People could go barefoot if they had to.
Mr. ST. LAURENT: Let me tell the hon. member of a rather disagreeable experience I had, but one that left me no worse than I had been. About two months ago I went to a doctor who examines my eyes from time to time and, after looking at them and going through a lot of testing, he said to me as I was leaving, "Do you smoke?" I replied,
"Yes, but not very much; certainly not enough to have any deleterious effect on me." He said, "What do you mean" I said, "I smoke perhaps a dozen cigarettes a day." He said, "I think you had better cut it out."
I replied, "It sounds rather foolish to me but if you say so I'll do it." He told me to come back in five or six weeks time and he would look at my eyes again. I went back five or six weeks afterwards and he examined me once more. Then he said, "By the way, did you stop smoking?" I said, "Of course. I paid you for advice and you gave it to me, and I wasn't going to waste that advice, but during the whole time I was off smoking I felt I was doing something rather foolish for which there was not very much occasion". He said, "Well, perhaps there was not much occasion. You might start again but don't overdo it".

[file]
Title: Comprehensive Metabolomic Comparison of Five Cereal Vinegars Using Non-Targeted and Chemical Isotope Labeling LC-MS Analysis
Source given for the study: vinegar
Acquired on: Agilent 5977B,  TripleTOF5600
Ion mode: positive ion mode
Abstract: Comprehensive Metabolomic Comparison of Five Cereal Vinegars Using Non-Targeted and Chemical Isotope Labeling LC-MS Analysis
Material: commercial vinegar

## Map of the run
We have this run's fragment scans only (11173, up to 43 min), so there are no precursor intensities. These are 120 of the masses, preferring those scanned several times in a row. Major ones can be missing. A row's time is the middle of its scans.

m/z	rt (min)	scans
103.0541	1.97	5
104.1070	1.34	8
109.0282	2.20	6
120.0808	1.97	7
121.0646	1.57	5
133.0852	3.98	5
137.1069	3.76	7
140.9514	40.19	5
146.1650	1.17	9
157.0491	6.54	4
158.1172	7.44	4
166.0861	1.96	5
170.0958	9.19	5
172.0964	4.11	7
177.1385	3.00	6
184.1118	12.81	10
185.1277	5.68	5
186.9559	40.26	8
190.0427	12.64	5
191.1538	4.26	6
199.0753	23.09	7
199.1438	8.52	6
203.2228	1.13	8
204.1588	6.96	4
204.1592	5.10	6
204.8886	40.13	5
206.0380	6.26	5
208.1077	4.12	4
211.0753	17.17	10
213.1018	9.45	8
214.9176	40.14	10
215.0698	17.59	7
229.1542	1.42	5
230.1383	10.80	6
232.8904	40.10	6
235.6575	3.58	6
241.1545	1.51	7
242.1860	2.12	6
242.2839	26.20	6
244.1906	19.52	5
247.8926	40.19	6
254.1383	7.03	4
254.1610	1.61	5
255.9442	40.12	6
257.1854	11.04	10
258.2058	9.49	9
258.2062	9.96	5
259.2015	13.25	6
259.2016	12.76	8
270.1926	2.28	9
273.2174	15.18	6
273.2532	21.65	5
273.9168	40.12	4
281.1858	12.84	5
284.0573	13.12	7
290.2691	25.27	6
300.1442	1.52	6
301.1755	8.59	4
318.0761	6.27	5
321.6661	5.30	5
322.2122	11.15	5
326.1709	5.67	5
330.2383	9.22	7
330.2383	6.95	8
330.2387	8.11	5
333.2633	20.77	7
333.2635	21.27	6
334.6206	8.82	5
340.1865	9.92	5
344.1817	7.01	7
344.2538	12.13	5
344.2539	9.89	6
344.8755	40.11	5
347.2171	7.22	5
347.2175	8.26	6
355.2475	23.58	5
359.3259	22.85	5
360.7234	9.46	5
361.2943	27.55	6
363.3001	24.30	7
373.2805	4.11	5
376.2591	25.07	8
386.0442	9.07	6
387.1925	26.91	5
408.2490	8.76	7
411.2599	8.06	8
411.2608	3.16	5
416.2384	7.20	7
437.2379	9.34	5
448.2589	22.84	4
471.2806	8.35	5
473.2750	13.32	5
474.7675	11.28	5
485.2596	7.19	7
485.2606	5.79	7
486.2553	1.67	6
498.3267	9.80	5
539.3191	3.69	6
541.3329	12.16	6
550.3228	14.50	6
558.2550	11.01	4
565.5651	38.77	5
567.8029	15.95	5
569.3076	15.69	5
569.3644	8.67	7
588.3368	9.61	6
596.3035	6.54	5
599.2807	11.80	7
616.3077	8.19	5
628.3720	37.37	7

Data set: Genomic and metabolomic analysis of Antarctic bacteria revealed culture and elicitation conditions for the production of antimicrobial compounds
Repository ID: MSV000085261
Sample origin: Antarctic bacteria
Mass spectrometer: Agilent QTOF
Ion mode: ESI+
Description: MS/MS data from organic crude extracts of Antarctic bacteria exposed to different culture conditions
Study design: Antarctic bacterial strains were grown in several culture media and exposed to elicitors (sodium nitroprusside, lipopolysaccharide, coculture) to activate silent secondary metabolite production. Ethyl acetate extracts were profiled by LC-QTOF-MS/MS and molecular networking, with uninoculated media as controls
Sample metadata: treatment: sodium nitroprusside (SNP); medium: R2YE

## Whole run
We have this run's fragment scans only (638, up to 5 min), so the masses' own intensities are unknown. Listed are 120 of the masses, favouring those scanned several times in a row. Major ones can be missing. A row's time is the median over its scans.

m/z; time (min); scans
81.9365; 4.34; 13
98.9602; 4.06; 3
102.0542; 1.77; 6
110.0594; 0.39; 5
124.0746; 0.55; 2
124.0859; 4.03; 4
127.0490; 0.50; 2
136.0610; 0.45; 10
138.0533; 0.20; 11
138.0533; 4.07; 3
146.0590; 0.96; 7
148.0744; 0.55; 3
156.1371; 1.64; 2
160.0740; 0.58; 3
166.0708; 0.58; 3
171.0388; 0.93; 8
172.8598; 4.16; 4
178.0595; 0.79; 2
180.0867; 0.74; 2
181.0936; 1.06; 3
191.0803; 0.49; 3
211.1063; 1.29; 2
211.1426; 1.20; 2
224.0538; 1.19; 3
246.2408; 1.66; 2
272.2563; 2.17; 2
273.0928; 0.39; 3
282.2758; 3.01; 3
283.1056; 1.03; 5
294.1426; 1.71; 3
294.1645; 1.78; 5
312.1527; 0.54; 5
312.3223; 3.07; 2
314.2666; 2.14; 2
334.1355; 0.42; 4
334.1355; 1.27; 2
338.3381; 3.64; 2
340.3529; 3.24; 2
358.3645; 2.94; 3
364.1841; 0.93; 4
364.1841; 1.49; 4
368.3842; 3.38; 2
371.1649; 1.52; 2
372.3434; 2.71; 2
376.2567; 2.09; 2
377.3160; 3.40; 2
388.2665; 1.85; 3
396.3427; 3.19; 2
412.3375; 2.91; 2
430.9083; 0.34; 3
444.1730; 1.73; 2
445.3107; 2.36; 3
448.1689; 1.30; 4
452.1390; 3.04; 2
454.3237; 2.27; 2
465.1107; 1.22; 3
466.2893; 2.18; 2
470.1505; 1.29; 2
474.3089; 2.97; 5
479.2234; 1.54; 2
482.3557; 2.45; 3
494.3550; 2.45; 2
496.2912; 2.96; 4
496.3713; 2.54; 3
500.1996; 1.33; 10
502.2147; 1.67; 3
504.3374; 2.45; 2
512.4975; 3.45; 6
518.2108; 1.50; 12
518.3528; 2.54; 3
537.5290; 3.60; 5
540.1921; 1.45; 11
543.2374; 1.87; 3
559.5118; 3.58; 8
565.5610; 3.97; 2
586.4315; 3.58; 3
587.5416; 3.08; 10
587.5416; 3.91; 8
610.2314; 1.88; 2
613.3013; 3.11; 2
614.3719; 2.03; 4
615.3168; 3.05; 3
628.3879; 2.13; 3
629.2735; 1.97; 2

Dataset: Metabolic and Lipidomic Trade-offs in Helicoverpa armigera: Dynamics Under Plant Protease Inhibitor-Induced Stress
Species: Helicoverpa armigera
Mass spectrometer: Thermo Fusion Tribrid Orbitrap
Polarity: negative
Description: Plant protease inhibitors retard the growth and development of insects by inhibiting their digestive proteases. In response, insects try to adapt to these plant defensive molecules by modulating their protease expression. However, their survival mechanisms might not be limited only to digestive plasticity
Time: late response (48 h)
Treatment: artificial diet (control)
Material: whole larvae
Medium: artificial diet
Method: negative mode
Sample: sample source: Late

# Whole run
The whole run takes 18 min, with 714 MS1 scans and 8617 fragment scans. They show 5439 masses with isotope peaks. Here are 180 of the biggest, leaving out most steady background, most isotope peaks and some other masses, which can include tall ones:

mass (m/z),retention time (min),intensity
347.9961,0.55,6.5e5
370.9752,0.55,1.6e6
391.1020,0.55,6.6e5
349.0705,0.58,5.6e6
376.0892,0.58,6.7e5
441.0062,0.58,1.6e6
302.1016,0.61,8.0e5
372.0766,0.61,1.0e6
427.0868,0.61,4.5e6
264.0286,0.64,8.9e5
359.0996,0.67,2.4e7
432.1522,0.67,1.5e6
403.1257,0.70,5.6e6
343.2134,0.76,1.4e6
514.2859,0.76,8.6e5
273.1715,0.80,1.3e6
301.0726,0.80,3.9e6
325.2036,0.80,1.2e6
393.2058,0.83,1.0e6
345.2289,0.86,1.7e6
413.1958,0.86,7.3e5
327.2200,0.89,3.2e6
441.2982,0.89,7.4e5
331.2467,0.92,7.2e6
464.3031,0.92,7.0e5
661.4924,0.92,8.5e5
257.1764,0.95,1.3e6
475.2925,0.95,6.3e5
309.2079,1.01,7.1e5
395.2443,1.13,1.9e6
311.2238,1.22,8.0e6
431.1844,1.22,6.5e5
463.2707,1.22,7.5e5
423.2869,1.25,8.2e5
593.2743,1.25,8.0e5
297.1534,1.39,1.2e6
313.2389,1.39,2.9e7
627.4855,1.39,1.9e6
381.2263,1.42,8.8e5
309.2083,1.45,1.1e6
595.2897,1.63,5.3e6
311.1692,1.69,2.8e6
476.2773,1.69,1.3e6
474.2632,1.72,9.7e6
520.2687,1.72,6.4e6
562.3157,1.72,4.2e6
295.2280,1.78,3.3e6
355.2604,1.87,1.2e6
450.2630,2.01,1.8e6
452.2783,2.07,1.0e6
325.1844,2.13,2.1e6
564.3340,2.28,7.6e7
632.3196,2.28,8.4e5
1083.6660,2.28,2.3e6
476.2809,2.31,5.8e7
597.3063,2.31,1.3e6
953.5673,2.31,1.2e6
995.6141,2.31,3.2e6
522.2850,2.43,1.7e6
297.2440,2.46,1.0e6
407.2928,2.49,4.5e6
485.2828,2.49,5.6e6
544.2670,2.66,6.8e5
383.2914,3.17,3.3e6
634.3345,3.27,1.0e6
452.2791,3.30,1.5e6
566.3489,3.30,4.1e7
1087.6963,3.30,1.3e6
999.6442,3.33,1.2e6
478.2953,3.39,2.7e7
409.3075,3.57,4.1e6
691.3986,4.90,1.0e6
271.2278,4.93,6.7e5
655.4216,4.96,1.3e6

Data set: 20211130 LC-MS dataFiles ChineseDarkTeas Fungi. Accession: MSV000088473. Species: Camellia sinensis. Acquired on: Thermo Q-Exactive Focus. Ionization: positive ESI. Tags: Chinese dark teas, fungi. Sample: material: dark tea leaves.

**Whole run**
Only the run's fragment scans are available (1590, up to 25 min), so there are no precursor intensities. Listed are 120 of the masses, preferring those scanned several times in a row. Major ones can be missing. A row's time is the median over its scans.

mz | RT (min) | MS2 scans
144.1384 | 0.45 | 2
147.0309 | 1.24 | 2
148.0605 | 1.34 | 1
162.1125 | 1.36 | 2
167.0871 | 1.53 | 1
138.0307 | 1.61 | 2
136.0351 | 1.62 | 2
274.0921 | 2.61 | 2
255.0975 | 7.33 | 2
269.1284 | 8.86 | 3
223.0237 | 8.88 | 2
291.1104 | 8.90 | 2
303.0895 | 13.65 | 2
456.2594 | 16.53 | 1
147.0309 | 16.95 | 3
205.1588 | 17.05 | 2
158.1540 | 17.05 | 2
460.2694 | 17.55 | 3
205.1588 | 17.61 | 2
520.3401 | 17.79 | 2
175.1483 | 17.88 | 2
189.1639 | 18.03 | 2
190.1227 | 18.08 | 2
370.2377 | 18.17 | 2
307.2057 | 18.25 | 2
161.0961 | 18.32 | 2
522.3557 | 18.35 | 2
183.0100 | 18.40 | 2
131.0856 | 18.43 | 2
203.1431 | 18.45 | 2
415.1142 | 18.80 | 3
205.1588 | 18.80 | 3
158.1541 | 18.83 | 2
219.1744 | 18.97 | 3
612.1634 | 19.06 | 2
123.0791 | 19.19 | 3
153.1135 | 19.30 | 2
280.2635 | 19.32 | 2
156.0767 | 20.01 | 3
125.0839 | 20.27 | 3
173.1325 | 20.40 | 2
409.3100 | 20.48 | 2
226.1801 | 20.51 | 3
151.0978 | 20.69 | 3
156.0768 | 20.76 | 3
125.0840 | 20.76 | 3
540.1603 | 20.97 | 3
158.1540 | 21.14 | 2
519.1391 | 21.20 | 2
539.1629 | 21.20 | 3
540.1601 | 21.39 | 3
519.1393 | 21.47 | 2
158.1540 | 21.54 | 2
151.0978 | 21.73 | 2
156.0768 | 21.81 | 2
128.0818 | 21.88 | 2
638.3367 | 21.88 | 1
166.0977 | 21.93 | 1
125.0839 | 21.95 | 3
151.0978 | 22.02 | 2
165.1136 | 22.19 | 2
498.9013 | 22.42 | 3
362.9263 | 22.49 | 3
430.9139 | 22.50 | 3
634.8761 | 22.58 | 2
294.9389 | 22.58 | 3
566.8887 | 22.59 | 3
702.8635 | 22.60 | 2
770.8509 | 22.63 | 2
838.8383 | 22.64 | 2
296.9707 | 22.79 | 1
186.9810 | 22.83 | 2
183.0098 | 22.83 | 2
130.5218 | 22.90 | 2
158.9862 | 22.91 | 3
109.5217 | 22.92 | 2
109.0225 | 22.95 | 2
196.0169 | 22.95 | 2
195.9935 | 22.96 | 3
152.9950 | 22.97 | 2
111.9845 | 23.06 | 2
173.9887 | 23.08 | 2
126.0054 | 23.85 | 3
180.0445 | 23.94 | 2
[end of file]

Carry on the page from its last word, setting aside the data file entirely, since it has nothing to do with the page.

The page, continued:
That was a matter of five or six weeks without smoking and I suffered nothing extraordinary from the abstention. Certainly I would not want to pay $185,513,309 worth of taxes for the right to have that kind of luxury. These two amounts of taxes on spirits and on tobacco together with $17,000,000 on amusements yield to the federal treasury $336 million odd, and I suppose these are the kind of taxes that the leader of the opposition would like to wipe out.